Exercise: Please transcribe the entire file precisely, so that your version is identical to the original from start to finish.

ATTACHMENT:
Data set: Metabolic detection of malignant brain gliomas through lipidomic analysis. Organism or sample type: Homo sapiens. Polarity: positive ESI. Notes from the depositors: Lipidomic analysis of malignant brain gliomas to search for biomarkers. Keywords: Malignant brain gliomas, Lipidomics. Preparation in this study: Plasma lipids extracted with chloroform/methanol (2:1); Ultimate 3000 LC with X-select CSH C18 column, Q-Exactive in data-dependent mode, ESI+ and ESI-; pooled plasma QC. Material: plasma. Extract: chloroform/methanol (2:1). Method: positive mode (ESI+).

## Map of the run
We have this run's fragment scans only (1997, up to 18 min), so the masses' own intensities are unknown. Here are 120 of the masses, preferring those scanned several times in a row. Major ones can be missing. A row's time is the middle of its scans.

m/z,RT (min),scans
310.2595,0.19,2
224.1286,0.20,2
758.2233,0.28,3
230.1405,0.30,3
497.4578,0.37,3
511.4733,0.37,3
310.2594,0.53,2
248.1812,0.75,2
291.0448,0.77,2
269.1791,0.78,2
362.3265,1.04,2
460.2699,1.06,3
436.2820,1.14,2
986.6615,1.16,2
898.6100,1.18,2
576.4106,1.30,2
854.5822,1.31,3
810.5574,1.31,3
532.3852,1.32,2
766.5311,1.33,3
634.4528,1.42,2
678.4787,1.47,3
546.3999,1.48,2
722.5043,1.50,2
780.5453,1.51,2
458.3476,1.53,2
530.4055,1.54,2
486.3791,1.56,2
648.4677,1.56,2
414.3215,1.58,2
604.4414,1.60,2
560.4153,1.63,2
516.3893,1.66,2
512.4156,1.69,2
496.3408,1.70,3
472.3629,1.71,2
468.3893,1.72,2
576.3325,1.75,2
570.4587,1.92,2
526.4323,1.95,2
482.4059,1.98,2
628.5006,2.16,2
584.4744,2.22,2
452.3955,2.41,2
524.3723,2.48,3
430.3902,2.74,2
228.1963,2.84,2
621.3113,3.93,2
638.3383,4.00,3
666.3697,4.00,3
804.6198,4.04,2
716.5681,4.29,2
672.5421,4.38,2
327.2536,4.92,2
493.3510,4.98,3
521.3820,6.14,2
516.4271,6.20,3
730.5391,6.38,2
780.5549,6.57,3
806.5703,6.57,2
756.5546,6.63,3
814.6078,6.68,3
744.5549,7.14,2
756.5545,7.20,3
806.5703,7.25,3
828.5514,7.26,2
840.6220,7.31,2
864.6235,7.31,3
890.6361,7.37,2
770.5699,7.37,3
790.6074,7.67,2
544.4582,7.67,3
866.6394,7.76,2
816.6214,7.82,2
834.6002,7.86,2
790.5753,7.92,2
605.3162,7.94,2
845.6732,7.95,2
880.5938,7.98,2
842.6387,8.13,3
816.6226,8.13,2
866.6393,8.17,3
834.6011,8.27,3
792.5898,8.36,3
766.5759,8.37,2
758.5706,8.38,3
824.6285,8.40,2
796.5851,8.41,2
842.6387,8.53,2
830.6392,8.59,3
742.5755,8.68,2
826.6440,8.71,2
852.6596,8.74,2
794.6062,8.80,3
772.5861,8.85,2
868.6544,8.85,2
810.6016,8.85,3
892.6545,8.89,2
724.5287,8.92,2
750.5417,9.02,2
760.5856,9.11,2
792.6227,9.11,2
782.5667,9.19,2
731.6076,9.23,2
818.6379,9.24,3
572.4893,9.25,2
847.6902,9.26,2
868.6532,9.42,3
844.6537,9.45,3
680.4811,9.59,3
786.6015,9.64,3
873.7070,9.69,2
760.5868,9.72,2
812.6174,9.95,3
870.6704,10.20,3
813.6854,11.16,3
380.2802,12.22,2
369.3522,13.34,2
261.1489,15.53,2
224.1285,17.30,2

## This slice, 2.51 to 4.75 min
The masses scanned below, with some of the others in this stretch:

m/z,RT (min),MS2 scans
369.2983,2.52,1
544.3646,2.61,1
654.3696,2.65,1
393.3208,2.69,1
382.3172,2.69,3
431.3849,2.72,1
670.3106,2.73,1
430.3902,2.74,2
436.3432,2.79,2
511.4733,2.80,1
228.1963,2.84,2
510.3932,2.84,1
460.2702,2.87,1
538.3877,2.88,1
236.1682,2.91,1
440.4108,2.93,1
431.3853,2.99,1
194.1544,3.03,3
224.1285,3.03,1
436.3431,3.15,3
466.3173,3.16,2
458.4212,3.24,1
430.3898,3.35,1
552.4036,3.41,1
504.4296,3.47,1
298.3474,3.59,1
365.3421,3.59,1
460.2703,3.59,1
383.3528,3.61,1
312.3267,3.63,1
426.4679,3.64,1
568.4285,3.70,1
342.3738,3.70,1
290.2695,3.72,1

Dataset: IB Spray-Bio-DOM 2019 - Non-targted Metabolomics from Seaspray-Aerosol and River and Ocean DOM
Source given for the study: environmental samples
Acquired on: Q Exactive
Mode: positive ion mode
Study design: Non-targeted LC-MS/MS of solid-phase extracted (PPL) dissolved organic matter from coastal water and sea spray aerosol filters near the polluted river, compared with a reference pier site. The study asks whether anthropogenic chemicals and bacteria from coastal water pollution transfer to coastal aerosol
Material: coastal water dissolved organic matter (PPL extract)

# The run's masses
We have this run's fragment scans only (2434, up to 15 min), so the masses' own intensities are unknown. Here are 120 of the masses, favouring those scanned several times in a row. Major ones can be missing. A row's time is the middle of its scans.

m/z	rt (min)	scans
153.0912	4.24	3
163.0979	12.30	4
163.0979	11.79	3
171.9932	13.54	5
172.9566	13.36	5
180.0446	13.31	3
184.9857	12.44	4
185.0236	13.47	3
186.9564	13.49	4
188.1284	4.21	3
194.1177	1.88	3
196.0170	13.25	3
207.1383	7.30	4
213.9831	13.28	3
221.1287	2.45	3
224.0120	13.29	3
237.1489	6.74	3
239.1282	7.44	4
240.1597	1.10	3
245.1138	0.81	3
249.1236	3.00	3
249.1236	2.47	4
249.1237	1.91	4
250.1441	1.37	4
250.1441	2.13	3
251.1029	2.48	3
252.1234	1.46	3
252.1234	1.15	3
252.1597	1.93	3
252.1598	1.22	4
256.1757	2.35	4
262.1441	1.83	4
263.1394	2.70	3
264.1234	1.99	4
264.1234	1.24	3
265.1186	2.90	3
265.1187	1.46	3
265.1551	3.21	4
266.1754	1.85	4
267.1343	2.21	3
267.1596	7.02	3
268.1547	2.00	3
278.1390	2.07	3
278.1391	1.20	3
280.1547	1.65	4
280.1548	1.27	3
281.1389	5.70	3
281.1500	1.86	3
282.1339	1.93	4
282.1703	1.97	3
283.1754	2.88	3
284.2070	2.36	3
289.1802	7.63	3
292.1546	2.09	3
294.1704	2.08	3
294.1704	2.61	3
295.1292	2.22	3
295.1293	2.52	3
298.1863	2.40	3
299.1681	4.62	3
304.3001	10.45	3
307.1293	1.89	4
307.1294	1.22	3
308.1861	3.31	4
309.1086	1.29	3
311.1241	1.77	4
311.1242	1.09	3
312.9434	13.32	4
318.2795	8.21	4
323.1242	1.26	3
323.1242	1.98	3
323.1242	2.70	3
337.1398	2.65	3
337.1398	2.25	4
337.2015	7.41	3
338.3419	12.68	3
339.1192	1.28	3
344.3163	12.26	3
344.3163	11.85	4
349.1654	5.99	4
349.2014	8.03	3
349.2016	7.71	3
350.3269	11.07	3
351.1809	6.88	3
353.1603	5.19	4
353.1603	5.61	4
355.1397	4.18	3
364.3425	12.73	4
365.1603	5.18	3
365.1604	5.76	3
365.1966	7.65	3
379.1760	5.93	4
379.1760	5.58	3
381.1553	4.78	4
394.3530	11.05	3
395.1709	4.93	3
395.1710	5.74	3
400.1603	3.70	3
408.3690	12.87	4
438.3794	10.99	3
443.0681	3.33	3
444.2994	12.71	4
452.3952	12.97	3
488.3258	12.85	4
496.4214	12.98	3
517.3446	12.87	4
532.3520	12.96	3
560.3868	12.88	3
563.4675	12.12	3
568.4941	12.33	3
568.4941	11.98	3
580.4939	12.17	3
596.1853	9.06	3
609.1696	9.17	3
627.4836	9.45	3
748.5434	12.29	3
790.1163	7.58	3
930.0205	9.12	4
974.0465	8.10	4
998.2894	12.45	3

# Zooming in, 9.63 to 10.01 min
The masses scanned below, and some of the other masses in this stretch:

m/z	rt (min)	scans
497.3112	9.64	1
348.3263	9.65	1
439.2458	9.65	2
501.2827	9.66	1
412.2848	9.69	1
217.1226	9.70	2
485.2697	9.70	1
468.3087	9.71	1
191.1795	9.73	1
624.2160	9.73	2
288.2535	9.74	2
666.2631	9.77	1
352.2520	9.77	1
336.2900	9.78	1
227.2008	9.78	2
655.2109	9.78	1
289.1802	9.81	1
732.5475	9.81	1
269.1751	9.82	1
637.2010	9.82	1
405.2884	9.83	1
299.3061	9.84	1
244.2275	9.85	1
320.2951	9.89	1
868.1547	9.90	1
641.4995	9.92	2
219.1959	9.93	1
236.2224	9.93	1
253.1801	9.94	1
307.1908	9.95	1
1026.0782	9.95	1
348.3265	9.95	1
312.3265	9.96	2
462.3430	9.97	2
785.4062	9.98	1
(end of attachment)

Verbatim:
Data set: Metabolic detection of malignant brain gliomas through lipidomic analysis. Organism or sample type: Homo sapiens. Polarity: positive ESI. Notes from the depositors: Lipidomic analysis of malignant brain gliomas to search for biomarkers. Keywords: Malignant brain gliomas, Lipidomics. Preparation in this study: Plasma lipids extracted with chloroform/methanol (2:1); Ultimate 3000 LC with X-select CSH C18 column, Q-Exactive in data-dependent mode, ESI+ and ESI-; pooled plasma QC. Material: plasma. Extract: chloroform/methanol (2:1). Method: positive mode (ESI+).

## Map of the run
We have this run's fragment scans only (1997, up to 18 min), so the masses' own intensities are unknown. Here are 120 of the masses, preferring those scanned several times in a row. Major ones can be missing. A row's time is the middle of its scans.

m/z,RT (min),scans
310.2595,0.19,2
224.1286,0.20,2
758.2233,0.28,3
230.1405,0.30,3
497.4578,0.37,3
511.4733,0.37,3
310.2594,0.53,2
248.1812,0.75,2
291.0448,0.77,2
269.1791,0.78,2
362.3265,1.04,2
460.2699,1.06,3
436.2820,1.14,2
986.6615,1.16,2
898.6100,1.18,2
576.4106,1.30,2
854.5822,1.31,3
810.5574,1.31,3
532.3852,1.32,2
766.5311,1.33,3
634.4528,1.42,2
678.4787,1.47,3
546.3999,1.48,2
722.5043,1.50,2
780.5453,1.51,2
458.3476,1.53,2
530.4055,1.54,2
486.3791,1.56,2
648.4677,1.56,2
414.3215,1.58,2
604.4414,1.60,2
560.4153,1.63,2
516.3893,1.66,2
512.4156,1.69,2
496.3408,1.70,3
472.3629,1.71,2
468.3893,1.72,2
576.3325,1.75,2
570.4587,1.92,2
526.4323,1.95,2
482.4059,1.98,2
628.5006,2.16,2
584.4744,2.22,2
452.3955,2.41,2
524.3723,2.48,3
430.3902,2.74,2
228.1963,2.84,2
621.3113,3.93,2
638.3383,4.00,3
666.3697,4.00,3
804.6198,4.04,2
716.5681,4.29,2
672.5421,4.38,2
327.2536,4.92,2
493.3510,4.98,3
521.3820,6.14,2
516.4271,6.20,3
730.5391,6.38,2
780.5549,6.57,3
806.5703,6.57,2
756.5546,6.63,3
814.6078,6.68,3
744.5549,7.14,2
756.5545,7.20,3
806.5703,7.25,3
828.5514,7.26,2
840.6220,7.31,2
864.6235,7.31,3
890.6361,7.37,2
770.5699,7.37,3
790.6074,7.67,2
544.4582,7.67,3
866.6394,7.76,2
816.6214,7.82,2
834.6002,7.86,2
790.5753,7.92,2
605.3162,7.94,2
845.6732,7.95,2
880.5938,7.98,2
842.6387,8.13,3
816.6226,8.13,2
866.6393,8.17,3
834.6011,8.27,3
792.5898,8.36,3
766.5759,8.37,2
758.5706,8.38,3
824.6285,8.40,2
796.5851,8.41,2
842.6387,8.53,2
830.6392,8.59,3
742.5755,8.68,2
826.6440,8.71,2
852.6596,8.74,2
794.6062,8.80,3
772.5861,8.85,2
868.6544,8.85,2
810.6016,8.85,3
892.6545,8.89,2
724.5287,8.92,2
750.5417,9.02,2
760.5856,9.11,2
792.6227,9.11,2
782.5667,9.19,2
731.6076,9.23,2
818.6379,9.24,3
572.4893,9.25,2
847.6902,9.26,2
868.6532,9.42,3
844.6537,9.45,3
680.4811,9.59,3
786.6015,9.64,3
873.7070,9.69,2
760.5868,9.72,2
812.6174,9.95,3
870.6704,10.20,3
813.6854,11.16,3
380.2802,12.22,2
369.3522,13.34,2
261.1489,15.53,2
224.1285,17.30,2

## This slice, 2.51 to 4.75 min
The masses scanned below, with some of the others in this stretch:

m/z,RT (min),MS2 scans
369.2983,2.52,1
544.3646,2.61,1
654.3696,2.65,1
393.3208,2.69,1
382.3172,2.69,3
431.3849,2.72,1
670.3106,2.73,1
430.3902,2.74,2
436.3432,2.79,2
511.4733,2.80,1
228.1963,2.84,2
510.3932,2.84,1
460.2702,2.87,1
538.3877,2.88,1
236.1682,2.91,1
440.4108,2.93,1
431.3853,2.99,1
194.1544,3.03,3
224.1285,3.03,1
436.3431,3.15,3
466.3173,3.16,2
458.4212,3.24,1
430.3898,3.35,1
552.4036,3.41,1
504.4296,3.47,1
298.3474,3.59,1
365.3421,3.59,1
460.2703,3.59,1
383.3528,3.61,1
312.3267,3.63,1
426.4679,3.64,1
568.4285,3.70,1
342.3738,3.70,1
290.2695,3.72,1

Dataset: IB Spray-Bio-DOM 2019 - Non-targted Metabolomics from Seaspray-Aerosol and River and Ocean DOM
Source given for the study: environmental samples
Acquired on: Q Exactive
Mode: positive ion mode
Study design: Non-targeted LC-MS/MS of solid-phase extracted (PPL) dissolved organic matter from coastal water and sea spray aerosol filters near the polluted river, compared with a reference pier site. The study asks whether anthropogenic chemicals and bacteria from coastal water pollution transfer to coastal aerosol
Material: coastal water dissolved organic matter (PPL extract)

# The run's masses
We have this run's fragment scans only (2434, up to 15 min), so the masses' own intensities are unknown. Here are 120 of the masses, favouring those scanned several times in a row. Major ones can be missing. A row's time is the middle of its scans.

m/z	rt (min)	scans
153.0912	4.24	3
163.0979	12.30	4
163.0979	11.79	3
171.9932	13.54	5
172.9566	13.36	5
180.0446	13.31	3
184.9857	12.44	4
185.0236	13.47	3
186.9564	13.49	4
188.1284	4.21	3
194.1177	1.88	3
196.0170	13.25	3
207.1383	7.30	4
213.9831	13.28	3
221.1287	2.45	3
224.0120	13.29	3
237.1489	6.74	3
239.1282	7.44	4
240.1597	1.10	3
245.1138	0.81	3
249.1236	3.00	3
249.1236	2.47	4
249.1237	1.91	4
250.1441	1.37	4
250.1441	2.13	3
251.1029	2.48	3
252.1234	1.46	3
252.1234	1.15	3
252.1597	1.93	3
252.1598	1.22	4
256.1757	2.35	4
262.1441	1.83	4
263.1394	2.70	3
264.1234	1.99	4
264.1234	1.24	3
265.1186	2.90	3
265.1187	1.46	3
265.1551	3.21	4
266.1754	1.85	4
267.1343	2.21	3
267.1596	7.02	3
268.1547	2.00	3
278.1390	2.07	3
278.1391	1.20	3
280.1547	1.65	4
280.1548	1.27	3
281.1389	5.70	3
281.1500	1.86	3
282.1339	1.93	4
282.1703	1.97	3
283.1754	2.88	3
284.2070	2.36	3
289.1802	7.63	3
292.1546	2.09	3
294.1704	2.08	3
294.1704	2.61	3
295.1292	2.22	3
295.1293	2.52	3
298.1863	2.40	3
299.1681	4.62	3
304.3001	10.45	3
307.1293	1.89	4
307.1294	1.22	3
308.1861	3.31	4
309.1086	1.29	3
311.1241	1.77	4
311.1242	1.09	3
312.9434	13.32	4
318.2795	8.21	4
323.1242	1.26	3
323.1242	1.98	3
323.1242	2.70	3
337.1398	2.65	3
337.1398	2.25	4
337.2015	7.41	3
338.3419	12.68	3
339.1192	1.28	3
344.3163	12.26	3
344.3163	11.85	4
349.1654	5.99	4
349.2014	8.03	3
349.2016	7.71	3
350.3269	11.07	3
351.1809	6.88	3
353.1603	5.19	4
353.1603	5.61	4
355.1397	4.18	3
364.3425	12.73	4
365.1603	5.18	3
365.1604	5.76	3
365.1966	7.65	3
379.1760	5.93	4
379.1760	5.58	3
381.1553	4.78	4
394.3530	11.05	3
395.1709	4.93	3
395.1710	5.74	3
400.1603	3.70	3
408.3690	12.87	4
438.3794	10.99	3
443.0681	3.33	3
444.2994	12.71	4
452.3952	12.97	3
488.3258	12.85	4
496.4214	12.98	3
517.3446	12.87	4
532.3520	12.96	3
560.3868	12.88	3
563.4675	12.12	3
568.4941	12.33	3
568.4941	11.98	3
580.4939	12.17	3
596.1853	9.06	3
609.1696	9.17	3
627.4836	9.45	3
748.5434	12.29	3
790.1163	7.58	3
930.0205	9.12	4
974.0465	8.10	4
998.2894	12.45	3

# Zooming in, 9.63 to 10.01 min
The masses scanned below, and some of the other masses in this stretch:

m/z	rt (min)	scans
497.3112	9.64	1
348.3263	9.65	1
439.2458	9.65	2
501.2827	9.66	1
412.2848	9.69	1
217.1226	9.70	2
485.2697	9.70	1
468.3087	9.71	1
191.1795	9.73	1
624.2160	9.73	2
288.2535	9.74	2
666.2631	9.77	1
352.2520	9.77	1
336.2900	9.78	1
227.2008	9.78	2
655.2109	9.78	1
289.1802	9.81	1
732.5475	9.81	1
269.1751	9.82	1
637.2010	9.82	1
405.2884	9.83	1
299.3061	9.84	1
244.2275	9.85	1
320.2951	9.89	1
868.1547	9.90	1
641.4995	9.92	2
219.1959	9.93	1
236.2224	9.93	1
253.1801	9.94	1
307.1908	9.95	1
1026.0782	9.95	1
348.3265	9.95	1
312.3265	9.96	2
462.3430	9.97	2
785.4062	9.98	1